The Devil is in the Details – Proposed Changes to SEC Rules Affecting Rule 506 Offerings and Summary of Comments

September 5, 2013

On July 10, 2013, the SEC proposed significant changes affecting private offerings under Rule 506 of Regulation D, the most frequently used exemption from the registration requirements. If adopted, these proposed changes will impact all offerings made under Rule 506, not just offerings made under the new advertised private placement rule. The proposals would change the filing requirements and content of Form D, provide a one-year disqualification penalty for failure to file a required Form D and require several actions relating to materials used in advertised private placements. Click here for our explanation of these proposals.

The proposed changes are directly related to two important rule amendments relating to Rule 506 offerings, which the SEC adopted at the same time. These amendments:

  • permit advertised private placements; and
  • disqualify an issuer from using Rule 506 if the issuer or specified persons or entities associated with the issuer or the offering are “bad actors.”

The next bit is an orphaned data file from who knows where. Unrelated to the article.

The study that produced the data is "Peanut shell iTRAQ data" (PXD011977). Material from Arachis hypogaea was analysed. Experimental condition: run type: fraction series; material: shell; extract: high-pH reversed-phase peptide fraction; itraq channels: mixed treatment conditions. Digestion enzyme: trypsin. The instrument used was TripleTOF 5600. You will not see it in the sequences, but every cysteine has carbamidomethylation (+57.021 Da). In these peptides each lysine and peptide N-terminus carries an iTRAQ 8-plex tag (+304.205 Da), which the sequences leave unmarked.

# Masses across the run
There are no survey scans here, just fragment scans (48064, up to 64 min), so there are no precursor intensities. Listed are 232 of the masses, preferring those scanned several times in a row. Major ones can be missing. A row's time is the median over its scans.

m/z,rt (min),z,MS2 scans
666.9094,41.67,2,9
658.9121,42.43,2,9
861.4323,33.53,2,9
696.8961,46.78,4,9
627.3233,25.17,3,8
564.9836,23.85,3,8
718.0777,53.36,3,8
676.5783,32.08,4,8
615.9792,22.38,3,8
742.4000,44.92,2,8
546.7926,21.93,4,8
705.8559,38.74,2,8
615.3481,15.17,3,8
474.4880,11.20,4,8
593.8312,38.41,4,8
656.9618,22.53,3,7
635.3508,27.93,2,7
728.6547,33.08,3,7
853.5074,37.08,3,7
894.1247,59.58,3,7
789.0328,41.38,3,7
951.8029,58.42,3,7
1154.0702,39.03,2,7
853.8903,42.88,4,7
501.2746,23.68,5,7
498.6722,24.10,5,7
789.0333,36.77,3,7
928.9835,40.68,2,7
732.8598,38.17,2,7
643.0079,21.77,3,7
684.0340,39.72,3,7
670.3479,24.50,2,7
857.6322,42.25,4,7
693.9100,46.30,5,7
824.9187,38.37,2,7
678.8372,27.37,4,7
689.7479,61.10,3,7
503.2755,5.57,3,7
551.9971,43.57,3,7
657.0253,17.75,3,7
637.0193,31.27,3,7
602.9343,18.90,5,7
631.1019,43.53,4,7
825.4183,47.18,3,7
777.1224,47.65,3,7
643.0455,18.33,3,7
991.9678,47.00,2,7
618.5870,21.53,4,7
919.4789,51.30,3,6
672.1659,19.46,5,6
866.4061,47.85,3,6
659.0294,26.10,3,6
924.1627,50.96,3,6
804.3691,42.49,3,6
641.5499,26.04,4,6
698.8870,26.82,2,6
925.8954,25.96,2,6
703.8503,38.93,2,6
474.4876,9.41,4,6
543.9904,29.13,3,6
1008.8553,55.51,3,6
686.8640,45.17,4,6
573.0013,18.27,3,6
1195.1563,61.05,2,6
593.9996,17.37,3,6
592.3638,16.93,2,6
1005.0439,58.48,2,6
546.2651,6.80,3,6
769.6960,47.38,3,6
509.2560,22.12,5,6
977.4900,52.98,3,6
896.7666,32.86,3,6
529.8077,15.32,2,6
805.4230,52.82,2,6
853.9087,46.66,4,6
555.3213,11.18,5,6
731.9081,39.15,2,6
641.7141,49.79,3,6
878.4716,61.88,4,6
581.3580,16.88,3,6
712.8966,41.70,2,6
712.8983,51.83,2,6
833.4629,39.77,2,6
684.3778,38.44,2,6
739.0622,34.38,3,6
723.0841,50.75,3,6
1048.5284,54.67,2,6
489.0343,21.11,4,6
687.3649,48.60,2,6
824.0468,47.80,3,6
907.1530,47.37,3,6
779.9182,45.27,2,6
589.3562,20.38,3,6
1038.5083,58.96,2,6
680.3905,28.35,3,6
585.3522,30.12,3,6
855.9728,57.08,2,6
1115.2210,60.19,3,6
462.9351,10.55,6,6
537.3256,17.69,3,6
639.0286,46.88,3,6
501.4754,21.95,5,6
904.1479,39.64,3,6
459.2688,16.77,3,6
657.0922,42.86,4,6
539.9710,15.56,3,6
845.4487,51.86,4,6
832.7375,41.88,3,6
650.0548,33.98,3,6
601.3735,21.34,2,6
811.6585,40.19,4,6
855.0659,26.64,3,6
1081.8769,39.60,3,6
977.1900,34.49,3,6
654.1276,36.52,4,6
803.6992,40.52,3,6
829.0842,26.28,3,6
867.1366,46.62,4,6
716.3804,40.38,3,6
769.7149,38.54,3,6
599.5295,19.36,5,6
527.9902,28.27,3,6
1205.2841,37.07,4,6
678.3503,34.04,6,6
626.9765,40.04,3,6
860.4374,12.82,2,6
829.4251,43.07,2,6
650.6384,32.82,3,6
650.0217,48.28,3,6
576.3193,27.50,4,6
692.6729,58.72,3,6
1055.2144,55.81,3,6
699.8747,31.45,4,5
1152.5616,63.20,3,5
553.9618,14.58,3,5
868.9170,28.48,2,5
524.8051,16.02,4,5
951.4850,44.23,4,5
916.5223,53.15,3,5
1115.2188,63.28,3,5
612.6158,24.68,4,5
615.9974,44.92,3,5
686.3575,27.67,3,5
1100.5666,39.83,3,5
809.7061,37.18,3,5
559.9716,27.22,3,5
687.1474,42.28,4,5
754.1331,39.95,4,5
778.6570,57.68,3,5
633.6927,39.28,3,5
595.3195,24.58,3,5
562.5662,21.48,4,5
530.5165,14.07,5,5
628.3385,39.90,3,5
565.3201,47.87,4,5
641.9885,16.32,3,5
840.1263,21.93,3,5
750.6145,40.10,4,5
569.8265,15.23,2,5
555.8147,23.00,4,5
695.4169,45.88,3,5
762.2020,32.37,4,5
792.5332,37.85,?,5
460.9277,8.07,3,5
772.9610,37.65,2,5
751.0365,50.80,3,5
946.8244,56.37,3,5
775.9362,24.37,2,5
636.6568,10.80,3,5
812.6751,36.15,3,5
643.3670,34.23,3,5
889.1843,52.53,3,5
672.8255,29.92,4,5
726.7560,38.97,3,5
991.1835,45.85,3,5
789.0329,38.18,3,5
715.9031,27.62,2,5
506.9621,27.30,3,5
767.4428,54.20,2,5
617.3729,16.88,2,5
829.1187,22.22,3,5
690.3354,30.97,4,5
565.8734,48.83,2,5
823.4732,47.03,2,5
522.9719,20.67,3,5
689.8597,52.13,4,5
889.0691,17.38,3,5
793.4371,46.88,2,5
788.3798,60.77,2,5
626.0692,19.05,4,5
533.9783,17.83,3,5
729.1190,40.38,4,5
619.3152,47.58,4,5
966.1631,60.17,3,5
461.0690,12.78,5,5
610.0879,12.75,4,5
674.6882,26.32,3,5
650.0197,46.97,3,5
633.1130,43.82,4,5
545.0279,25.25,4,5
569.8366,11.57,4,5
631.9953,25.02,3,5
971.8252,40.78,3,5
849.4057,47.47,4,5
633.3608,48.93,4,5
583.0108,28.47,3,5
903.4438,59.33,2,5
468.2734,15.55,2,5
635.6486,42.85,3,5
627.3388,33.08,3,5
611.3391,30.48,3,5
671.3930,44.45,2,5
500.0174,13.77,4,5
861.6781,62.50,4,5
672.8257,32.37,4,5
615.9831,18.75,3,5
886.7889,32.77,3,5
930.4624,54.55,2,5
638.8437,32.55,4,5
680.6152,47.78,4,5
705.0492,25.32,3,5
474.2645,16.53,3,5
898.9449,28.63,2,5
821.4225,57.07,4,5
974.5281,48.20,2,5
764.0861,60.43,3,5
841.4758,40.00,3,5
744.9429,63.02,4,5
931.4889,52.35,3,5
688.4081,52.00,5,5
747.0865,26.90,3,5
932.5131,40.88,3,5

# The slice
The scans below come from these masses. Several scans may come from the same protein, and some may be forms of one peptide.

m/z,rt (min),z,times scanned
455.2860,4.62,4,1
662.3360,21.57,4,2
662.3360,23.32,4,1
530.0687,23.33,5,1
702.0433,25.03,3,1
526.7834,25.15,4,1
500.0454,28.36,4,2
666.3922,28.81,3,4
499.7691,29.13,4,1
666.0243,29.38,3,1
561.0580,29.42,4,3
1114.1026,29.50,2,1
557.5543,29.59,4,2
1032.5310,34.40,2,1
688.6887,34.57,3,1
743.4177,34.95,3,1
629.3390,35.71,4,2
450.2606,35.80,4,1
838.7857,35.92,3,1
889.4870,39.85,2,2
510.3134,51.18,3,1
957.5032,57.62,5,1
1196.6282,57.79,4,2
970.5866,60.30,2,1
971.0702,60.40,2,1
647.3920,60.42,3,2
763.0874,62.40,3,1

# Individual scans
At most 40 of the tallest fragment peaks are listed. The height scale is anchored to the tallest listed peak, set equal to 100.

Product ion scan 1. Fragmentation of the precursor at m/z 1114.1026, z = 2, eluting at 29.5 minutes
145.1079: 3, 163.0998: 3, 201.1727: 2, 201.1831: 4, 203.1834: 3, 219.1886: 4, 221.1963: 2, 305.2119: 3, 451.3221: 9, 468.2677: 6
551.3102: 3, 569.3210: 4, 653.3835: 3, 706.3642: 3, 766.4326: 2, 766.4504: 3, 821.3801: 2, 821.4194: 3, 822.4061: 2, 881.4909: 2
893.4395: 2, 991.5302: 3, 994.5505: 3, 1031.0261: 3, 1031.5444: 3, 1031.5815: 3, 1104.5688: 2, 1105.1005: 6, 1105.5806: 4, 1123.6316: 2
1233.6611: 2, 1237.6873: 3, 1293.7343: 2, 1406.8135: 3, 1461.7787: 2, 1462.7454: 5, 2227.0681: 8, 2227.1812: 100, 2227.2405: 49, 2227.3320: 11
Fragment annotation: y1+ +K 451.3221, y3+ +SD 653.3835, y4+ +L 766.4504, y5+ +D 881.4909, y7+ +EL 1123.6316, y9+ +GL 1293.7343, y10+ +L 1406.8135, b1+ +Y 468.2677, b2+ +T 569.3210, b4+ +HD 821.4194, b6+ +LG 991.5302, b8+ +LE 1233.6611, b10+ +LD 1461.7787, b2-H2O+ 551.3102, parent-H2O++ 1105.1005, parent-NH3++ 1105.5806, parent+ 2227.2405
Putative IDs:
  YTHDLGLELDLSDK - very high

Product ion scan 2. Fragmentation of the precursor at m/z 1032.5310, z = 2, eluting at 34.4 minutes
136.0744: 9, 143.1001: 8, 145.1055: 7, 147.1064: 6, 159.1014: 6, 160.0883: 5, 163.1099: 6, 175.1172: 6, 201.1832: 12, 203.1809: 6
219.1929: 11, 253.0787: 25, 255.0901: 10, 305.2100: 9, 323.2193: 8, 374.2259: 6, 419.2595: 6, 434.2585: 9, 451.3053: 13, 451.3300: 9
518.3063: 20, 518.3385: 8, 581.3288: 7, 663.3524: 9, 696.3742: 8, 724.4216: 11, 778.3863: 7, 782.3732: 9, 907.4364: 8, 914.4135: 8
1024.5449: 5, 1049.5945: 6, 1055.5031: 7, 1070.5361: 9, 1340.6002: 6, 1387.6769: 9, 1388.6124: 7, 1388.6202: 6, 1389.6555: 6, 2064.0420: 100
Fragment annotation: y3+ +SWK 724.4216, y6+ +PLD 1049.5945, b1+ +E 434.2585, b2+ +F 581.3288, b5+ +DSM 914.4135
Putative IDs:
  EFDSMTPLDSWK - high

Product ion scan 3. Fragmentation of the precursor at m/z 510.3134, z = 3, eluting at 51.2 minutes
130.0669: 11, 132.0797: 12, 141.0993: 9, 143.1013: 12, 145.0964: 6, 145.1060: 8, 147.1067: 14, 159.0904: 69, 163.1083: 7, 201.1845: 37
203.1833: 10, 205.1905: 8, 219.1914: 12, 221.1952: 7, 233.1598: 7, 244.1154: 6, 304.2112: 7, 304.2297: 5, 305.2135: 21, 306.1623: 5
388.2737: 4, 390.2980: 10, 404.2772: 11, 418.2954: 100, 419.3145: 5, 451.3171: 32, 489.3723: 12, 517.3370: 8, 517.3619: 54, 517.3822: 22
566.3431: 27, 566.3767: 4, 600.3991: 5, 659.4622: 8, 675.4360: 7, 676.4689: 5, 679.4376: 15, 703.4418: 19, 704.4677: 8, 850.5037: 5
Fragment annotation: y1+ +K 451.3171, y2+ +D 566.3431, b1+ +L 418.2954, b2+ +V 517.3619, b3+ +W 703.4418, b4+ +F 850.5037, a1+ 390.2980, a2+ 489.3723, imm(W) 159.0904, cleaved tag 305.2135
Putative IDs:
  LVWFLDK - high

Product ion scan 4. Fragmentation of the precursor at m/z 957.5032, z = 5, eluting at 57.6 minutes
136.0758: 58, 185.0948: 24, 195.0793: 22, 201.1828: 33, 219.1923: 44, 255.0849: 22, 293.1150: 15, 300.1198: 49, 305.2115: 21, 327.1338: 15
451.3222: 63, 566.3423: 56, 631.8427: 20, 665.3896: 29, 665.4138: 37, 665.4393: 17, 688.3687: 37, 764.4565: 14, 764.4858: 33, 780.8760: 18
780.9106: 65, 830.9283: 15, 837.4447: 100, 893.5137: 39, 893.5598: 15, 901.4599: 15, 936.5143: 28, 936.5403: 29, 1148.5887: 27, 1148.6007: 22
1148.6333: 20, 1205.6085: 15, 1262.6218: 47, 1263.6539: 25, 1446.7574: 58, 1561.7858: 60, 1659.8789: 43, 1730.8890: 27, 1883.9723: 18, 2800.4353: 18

These amendments are both effective Sept. 23, 2013. Click here for our explanation of the amendments permitting advertised private placements and click here for our explanation of the bad actor amendments.

The changes proposed on July 10, 2013, are primarily a result of suggestions regarding investor protection made during the comment process for the rules relating to advertised private offerings. Many investor advocates, state securities regulators and others, including the SEC’s Investor Advisory Committee, recommended numerous changes to deal with advertised private placements. The proposed changes described in our explanation in large part represent the investor protection measures suggested in the comments that a majority of the SEC commissioners were willing to support.

The proposed changes are controversial. Investor advocates strongly support them. Start-up sponsors vehemently oppose them.

The comment period on the proposed changes ends on Sept. 23, 2013. The comments received through Sept. 3, 2013 are also summarized in our white paper. We intend to update this summary after the comment period ends.

Download our executive summary and white paper >>